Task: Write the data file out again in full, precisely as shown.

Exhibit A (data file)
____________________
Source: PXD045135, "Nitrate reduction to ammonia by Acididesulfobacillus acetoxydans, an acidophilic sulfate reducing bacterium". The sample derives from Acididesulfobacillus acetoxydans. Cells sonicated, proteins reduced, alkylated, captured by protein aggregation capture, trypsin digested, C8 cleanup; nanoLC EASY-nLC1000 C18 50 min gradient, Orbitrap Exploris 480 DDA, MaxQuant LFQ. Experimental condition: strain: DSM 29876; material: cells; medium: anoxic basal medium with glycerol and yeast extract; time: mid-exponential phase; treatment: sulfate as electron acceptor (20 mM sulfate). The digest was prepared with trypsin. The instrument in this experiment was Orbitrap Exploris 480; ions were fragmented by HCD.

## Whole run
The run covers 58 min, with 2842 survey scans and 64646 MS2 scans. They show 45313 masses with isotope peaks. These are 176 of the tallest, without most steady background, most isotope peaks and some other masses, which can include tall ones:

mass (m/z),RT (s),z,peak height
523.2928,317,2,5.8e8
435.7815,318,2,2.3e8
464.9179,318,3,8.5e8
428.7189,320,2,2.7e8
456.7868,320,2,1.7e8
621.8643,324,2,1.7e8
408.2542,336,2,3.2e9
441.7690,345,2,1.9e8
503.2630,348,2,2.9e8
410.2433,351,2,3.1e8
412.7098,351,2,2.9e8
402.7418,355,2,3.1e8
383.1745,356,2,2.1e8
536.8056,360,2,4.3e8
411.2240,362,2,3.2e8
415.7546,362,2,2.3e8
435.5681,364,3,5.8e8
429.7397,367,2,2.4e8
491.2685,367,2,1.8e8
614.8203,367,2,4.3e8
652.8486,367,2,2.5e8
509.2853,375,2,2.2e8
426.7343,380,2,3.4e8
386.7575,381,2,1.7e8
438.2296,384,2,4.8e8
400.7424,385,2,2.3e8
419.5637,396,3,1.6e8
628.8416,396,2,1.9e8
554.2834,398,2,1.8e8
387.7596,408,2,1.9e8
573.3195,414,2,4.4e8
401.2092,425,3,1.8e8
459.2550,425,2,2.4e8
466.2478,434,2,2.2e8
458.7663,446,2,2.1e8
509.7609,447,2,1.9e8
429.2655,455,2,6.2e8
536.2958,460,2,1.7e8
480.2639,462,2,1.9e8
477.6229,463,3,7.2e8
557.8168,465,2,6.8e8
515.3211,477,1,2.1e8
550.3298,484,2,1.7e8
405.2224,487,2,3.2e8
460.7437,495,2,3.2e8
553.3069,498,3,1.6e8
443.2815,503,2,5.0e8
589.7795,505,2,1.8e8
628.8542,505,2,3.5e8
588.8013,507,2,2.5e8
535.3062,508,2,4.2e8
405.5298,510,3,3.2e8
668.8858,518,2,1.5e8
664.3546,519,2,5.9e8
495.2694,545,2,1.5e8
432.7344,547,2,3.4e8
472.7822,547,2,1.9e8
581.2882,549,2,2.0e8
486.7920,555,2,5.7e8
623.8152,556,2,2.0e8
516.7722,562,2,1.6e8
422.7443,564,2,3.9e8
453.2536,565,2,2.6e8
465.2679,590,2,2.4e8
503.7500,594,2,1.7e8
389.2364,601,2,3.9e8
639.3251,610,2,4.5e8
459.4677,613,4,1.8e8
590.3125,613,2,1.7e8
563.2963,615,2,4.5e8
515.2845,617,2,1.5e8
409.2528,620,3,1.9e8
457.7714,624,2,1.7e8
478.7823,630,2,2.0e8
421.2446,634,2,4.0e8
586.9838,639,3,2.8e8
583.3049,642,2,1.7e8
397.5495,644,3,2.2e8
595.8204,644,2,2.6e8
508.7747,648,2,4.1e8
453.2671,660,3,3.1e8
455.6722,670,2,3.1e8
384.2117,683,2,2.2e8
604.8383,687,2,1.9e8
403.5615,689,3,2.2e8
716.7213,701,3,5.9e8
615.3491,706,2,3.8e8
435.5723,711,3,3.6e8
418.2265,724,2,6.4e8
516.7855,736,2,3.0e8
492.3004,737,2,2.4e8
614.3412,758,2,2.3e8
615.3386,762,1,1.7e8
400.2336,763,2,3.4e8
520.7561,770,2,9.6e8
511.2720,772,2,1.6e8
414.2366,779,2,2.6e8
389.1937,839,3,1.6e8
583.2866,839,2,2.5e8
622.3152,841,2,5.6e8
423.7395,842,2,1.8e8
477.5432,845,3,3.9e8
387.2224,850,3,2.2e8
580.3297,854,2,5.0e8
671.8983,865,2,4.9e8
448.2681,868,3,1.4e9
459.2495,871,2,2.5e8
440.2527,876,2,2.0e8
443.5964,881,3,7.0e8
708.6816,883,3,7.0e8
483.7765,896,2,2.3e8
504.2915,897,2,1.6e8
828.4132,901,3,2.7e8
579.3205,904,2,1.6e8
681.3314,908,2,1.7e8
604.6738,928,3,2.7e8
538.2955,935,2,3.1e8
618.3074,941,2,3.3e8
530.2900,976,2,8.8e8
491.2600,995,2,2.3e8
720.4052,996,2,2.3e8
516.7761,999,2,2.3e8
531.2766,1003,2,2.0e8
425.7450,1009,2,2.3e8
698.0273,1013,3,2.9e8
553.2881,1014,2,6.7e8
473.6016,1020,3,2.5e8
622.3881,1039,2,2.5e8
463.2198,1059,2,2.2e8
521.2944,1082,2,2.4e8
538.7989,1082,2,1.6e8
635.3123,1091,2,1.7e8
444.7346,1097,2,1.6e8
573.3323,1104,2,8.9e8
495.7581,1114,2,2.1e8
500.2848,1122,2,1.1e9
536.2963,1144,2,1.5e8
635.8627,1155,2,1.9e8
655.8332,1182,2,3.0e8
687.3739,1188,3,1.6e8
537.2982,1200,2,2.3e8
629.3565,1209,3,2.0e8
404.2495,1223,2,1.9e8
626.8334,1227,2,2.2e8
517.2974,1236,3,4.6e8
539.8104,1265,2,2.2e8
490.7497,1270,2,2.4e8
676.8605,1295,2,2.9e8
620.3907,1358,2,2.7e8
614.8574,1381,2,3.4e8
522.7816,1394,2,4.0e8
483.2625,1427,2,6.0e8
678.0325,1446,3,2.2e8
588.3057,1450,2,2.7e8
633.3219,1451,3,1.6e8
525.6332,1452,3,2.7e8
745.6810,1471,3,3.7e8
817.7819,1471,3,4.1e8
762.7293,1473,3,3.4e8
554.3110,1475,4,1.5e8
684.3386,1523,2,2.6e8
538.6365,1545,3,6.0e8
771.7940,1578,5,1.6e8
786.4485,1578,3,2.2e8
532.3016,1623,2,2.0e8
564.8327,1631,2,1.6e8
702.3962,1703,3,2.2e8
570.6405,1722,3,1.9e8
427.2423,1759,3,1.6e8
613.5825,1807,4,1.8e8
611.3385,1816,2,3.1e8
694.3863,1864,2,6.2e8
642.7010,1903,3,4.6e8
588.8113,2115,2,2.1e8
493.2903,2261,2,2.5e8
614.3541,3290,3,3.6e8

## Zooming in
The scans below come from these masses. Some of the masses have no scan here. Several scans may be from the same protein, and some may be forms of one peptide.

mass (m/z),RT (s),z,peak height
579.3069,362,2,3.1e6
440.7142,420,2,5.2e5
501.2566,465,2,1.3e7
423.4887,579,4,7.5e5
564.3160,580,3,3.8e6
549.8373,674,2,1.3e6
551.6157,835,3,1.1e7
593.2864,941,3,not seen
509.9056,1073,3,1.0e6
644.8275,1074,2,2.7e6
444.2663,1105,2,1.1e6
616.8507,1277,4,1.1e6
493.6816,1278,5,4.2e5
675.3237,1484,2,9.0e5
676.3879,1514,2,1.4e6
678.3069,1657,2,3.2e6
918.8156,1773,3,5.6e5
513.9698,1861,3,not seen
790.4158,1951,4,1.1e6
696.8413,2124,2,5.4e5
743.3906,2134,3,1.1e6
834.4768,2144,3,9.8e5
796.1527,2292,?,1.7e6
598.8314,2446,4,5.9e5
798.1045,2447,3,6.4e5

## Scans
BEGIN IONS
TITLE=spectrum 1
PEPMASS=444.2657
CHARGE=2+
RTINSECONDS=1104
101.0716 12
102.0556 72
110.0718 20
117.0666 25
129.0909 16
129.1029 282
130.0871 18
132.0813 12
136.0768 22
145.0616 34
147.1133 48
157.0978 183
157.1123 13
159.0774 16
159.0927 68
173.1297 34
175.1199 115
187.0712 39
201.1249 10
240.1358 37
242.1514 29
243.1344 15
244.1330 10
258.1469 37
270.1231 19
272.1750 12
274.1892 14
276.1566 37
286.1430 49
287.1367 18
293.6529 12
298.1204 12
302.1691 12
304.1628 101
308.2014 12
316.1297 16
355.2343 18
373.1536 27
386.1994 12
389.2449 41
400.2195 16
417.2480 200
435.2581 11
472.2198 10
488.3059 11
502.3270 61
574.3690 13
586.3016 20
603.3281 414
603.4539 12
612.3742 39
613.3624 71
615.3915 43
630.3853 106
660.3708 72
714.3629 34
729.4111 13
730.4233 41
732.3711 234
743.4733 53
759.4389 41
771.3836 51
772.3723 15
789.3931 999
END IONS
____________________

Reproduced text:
Source: PXD045135, "Nitrate reduction to ammonia by Acididesulfobacillus acetoxydans, an acidophilic sulfate reducing bacterium". The sample derives from Acididesulfobacillus acetoxydans. Cells sonicated, proteins reduced, alkylated, captured by protein aggregation capture, trypsin digested, C8 cleanup; nanoLC EASY-nLC1000 C18 50 min gradient, Orbitrap Exploris 480 DDA, MaxQuant LFQ. Experimental condition: strain: DSM 29876; material: cells; medium: anoxic basal medium with glycerol and yeast extract; time: mid-exponential phase; treatment: sulfate as electron acceptor (20 mM sulfate). The digest was prepared with trypsin. The instrument in this experiment was Orbitrap Exploris 480; ions were fragmented by HCD.

## Whole run
The run covers 58 min, with 2842 survey scans and 64646 MS2 scans. They show 45313 masses with isotope peaks. These are 176 of the tallest, without most steady background, most isotope peaks and some other masses, which can include tall ones:

mass (m/z),RT (s),z,peak height
523.2928,317,2,5.8e8
435.7815,318,2,2.3e8
464.9179,318,3,8.5e8
428.7189,320,2,2.7e8
456.7868,320,2,1.7e8
621.8643,324,2,1.7e8
408.2542,336,2,3.2e9
441.7690,345,2,1.9e8
503.2630,348,2,2.9e8
410.2433,351,2,3.1e8
412.7098,351,2,2.9e8
402.7418,355,2,3.1e8
383.1745,356,2,2.1e8
536.8056,360,2,4.3e8
411.2240,362,2,3.2e8
415.7546,362,2,2.3e8
435.5681,364,3,5.8e8
429.7397,367,2,2.4e8
491.2685,367,2,1.8e8
614.8203,367,2,4.3e8
652.8486,367,2,2.5e8
509.2853,375,2,2.2e8
426.7343,380,2,3.4e8
386.7575,381,2,1.7e8
438.2296,384,2,4.8e8
400.7424,385,2,2.3e8
419.5637,396,3,1.6e8
628.8416,396,2,1.9e8
554.2834,398,2,1.8e8
387.7596,408,2,1.9e8
573.3195,414,2,4.4e8
401.2092,425,3,1.8e8
459.2550,425,2,2.4e8
466.2478,434,2,2.2e8
458.7663,446,2,2.1e8
509.7609,447,2,1.9e8
429.2655,455,2,6.2e8
536.2958,460,2,1.7e8
480.2639,462,2,1.9e8
477.6229,463,3,7.2e8
557.8168,465,2,6.8e8
515.3211,477,1,2.1e8
550.3298,484,2,1.7e8
405.2224,487,2,3.2e8
460.7437,495,2,3.2e8
553.3069,498,3,1.6e8
443.2815,503,2,5.0e8
589.7795,505,2,1.8e8
628.8542,505,2,3.5e8
588.8013,507,2,2.5e8
535.3062,508,2,4.2e8
405.5298,510,3,3.2e8
668.8858,518,2,1.5e8
664.3546,519,2,5.9e8
495.2694,545,2,1.5e8
432.7344,547,2,3.4e8
472.7822,547,2,1.9e8
581.2882,549,2,2.0e8
486.7920,555,2,5.7e8
623.8152,556,2,2.0e8
516.7722,562,2,1.6e8
422.7443,564,2,3.9e8
453.2536,565,2,2.6e8
465.2679,590,2,2.4e8
503.7500,594,2,1.7e8
389.2364,601,2,3.9e8
639.3251,610,2,4.5e8
459.4677,613,4,1.8e8
590.3125,613,2,1.7e8
563.2963,615,2,4.5e8
515.2845,617,2,1.5e8
409.2528,620,3,1.9e8
457.7714,624,2,1.7e8
478.7823,630,2,2.0e8
421.2446,634,2,4.0e8
586.9838,639,3,2.8e8
583.3049,642,2,1.7e8
397.5495,644,3,2.2e8
595.8204,644,2,2.6e8
508.7747,648,2,4.1e8
453.2671,660,3,3.1e8
455.6722,670,2,3.1e8
384.2117,683,2,2.2e8
604.8383,687,2,1.9e8
403.5615,689,3,2.2e8
716.7213,701,3,5.9e8
615.3491,706,2,3.8e8
435.5723,711,3,3.6e8
418.2265,724,2,6.4e8
516.7855,736,2,3.0e8
492.3004,737,2,2.4e8
614.3412,758,2,2.3e8
615.3386,762,1,1.7e8
400.2336,763,2,3.4e8
520.7561,770,2,9.6e8
511.2720,772,2,1.6e8
414.2366,779,2,2.6e8
389.1937,839,3,1.6e8
583.2866,839,2,2.5e8
622.3152,841,2,5.6e8
423.7395,842,2,1.8e8
477.5432,845,3,3.9e8
387.2224,850,3,2.2e8
580.3297,854,2,5.0e8
671.8983,865,2,4.9e8
448.2681,868,3,1.4e9
459.2495,871,2,2.5e8
440.2527,876,2,2.0e8
443.5964,881,3,7.0e8
708.6816,883,3,7.0e8
483.7765,896,2,2.3e8
504.2915,897,2,1.6e8
828.4132,901,3,2.7e8
579.3205,904,2,1.6e8
681.3314,908,2,1.7e8
604.6738,928,3,2.7e8
538.2955,935,2,3.1e8
618.3074,941,2,3.3e8
530.2900,976,2,8.8e8
491.2600,995,2,2.3e8
720.4052,996,2,2.3e8
516.7761,999,2,2.3e8
531.2766,1003,2,2.0e8
425.7450,1009,2,2.3e8
698.0273,1013,3,2.9e8
553.2881,1014,2,6.7e8
473.6016,1020,3,2.5e8
622.3881,1039,2,2.5e8
463.2198,1059,2,2.2e8
521.2944,1082,2,2.4e8
538.7989,1082,2,1.6e8
635.3123,1091,2,1.7e8
444.7346,1097,2,1.6e8
573.3323,1104,2,8.9e8
495.7581,1114,2,2.1e8
500.2848,1122,2,1.1e9
536.2963,1144,2,1.5e8
635.8627,1155,2,1.9e8
655.8332,1182,2,3.0e8
687.3739,1188,3,1.6e8
537.2982,1200,2,2.3e8
629.3565,1209,3,2.0e8
404.2495,1223,2,1.9e8
626.8334,1227,2,2.2e8
517.2974,1236,3,4.6e8
539.8104,1265,2,2.2e8
490.7497,1270,2,2.4e8
676.8605,1295,2,2.9e8
620.3907,1358,2,2.7e8
614.8574,1381,2,3.4e8
522.7816,1394,2,4.0e8
483.2625,1427,2,6.0e8
678.0325,1446,3,2.2e8
588.3057,1450,2,2.7e8
633.3219,1451,3,1.6e8
525.6332,1452,3,2.7e8
745.6810,1471,3,3.7e8
817.7819,1471,3,4.1e8
762.7293,1473,3,3.4e8
554.3110,1475,4,1.5e8
684.3386,1523,2,2.6e8
538.6365,1545,3,6.0e8
771.7940,1578,5,1.6e8
786.4485,1578,3,2.2e8
532.3016,1623,2,2.0e8
564.8327,1631,2,1.6e8
702.3962,1703,3,2.2e8
570.6405,1722,3,1.9e8
427.2423,1759,3,1.6e8
613.5825,1807,4,1.8e8
611.3385,1816,2,3.1e8
694.3863,1864,2,6.2e8
642.7010,1903,3,4.6e8
588.8113,2115,2,2.1e8
493.2903,2261,2,2.5e8
614.3541,3290,3,3.6e8

## Zooming in
The scans below come from these masses. Some of the masses have no scan here. Several scans may be from the same protein, and some may be forms of one peptide.

mass (m/z),RT (s),z,peak height
579.3069,362,2,3.1e6
440.7142,420,2,5.2e5
501.2566,465,2,1.3e7
423.4887,579,4,7.5e5
564.3160,580,3,3.8e6
549.8373,674,2,1.3e6
551.6157,835,3,1.1e7
593.2864,941,3,not seen
509.9056,1073,3,1.0e6
644.8275,1074,2,2.7e6
444.2663,1105,2,1.1e6
616.8507,1277,4,1.1e6
493.6816,1278,5,4.2e5
675.3237,1484,2,9.0e5
676.3879,1514,2,1.4e6
678.3069,1657,2,3.2e6
918.8156,1773,3,5.6e5
513.9698,1861,3,not seen
790.4158,1951,4,1.1e6
696.8413,2124,2,5.4e5
743.3906,2134,3,1.1e6
834.4768,2144,3,9.8e5
796.1527,2292,?,1.7e6
598.8314,2446,4,5.9e5
798.1045,2447,3,6.4e5

## Scans
BEGIN IONS
TITLE=spectrum 1
PEPMASS=444.2657
CHARGE=2+
RTINSECONDS=1104
101.0716 12
102.0556 72
110.0718 20
117.0666 25
129.0909 16
129.1029 282
130.0871 18
132.0813 12
136.0768 22
145.0616 34
147.1133 48
157.0978 183
157.1123 13
159.0774 16
159.0927 68
173.1297 34
175.1199 115
187.0712 39
201.1249 10
240.1358 37
242.1514 29
243.1344 15
244.1330 10
258.1469 37
270.1231 19
272.1750 12
274.1892 14
276.1566 37
286.1430 49
287.1367 18
293.6529 12
298.1204 12
302.1691 12
304.1628 101
308.2014 12
316.1297 16
355.2343 18
373.1536 27
386.1994 12
389.2449 41
400.2195 16
417.2480 200
435.2581 11
472.2198 10
488.3059 11
502.3270 61
574.3690 13
586.3016 20
603.3281 414
603.4539 12
612.3742 39
613.3624 71
615.3915 43
630.3853 106
660.3708 72
714.3629 34
729.4111 13
730.4233 41
732.3711 234
743.4733 53
759.4389 41
771.3836 51
772.3723 15
789.3931 999
END IONS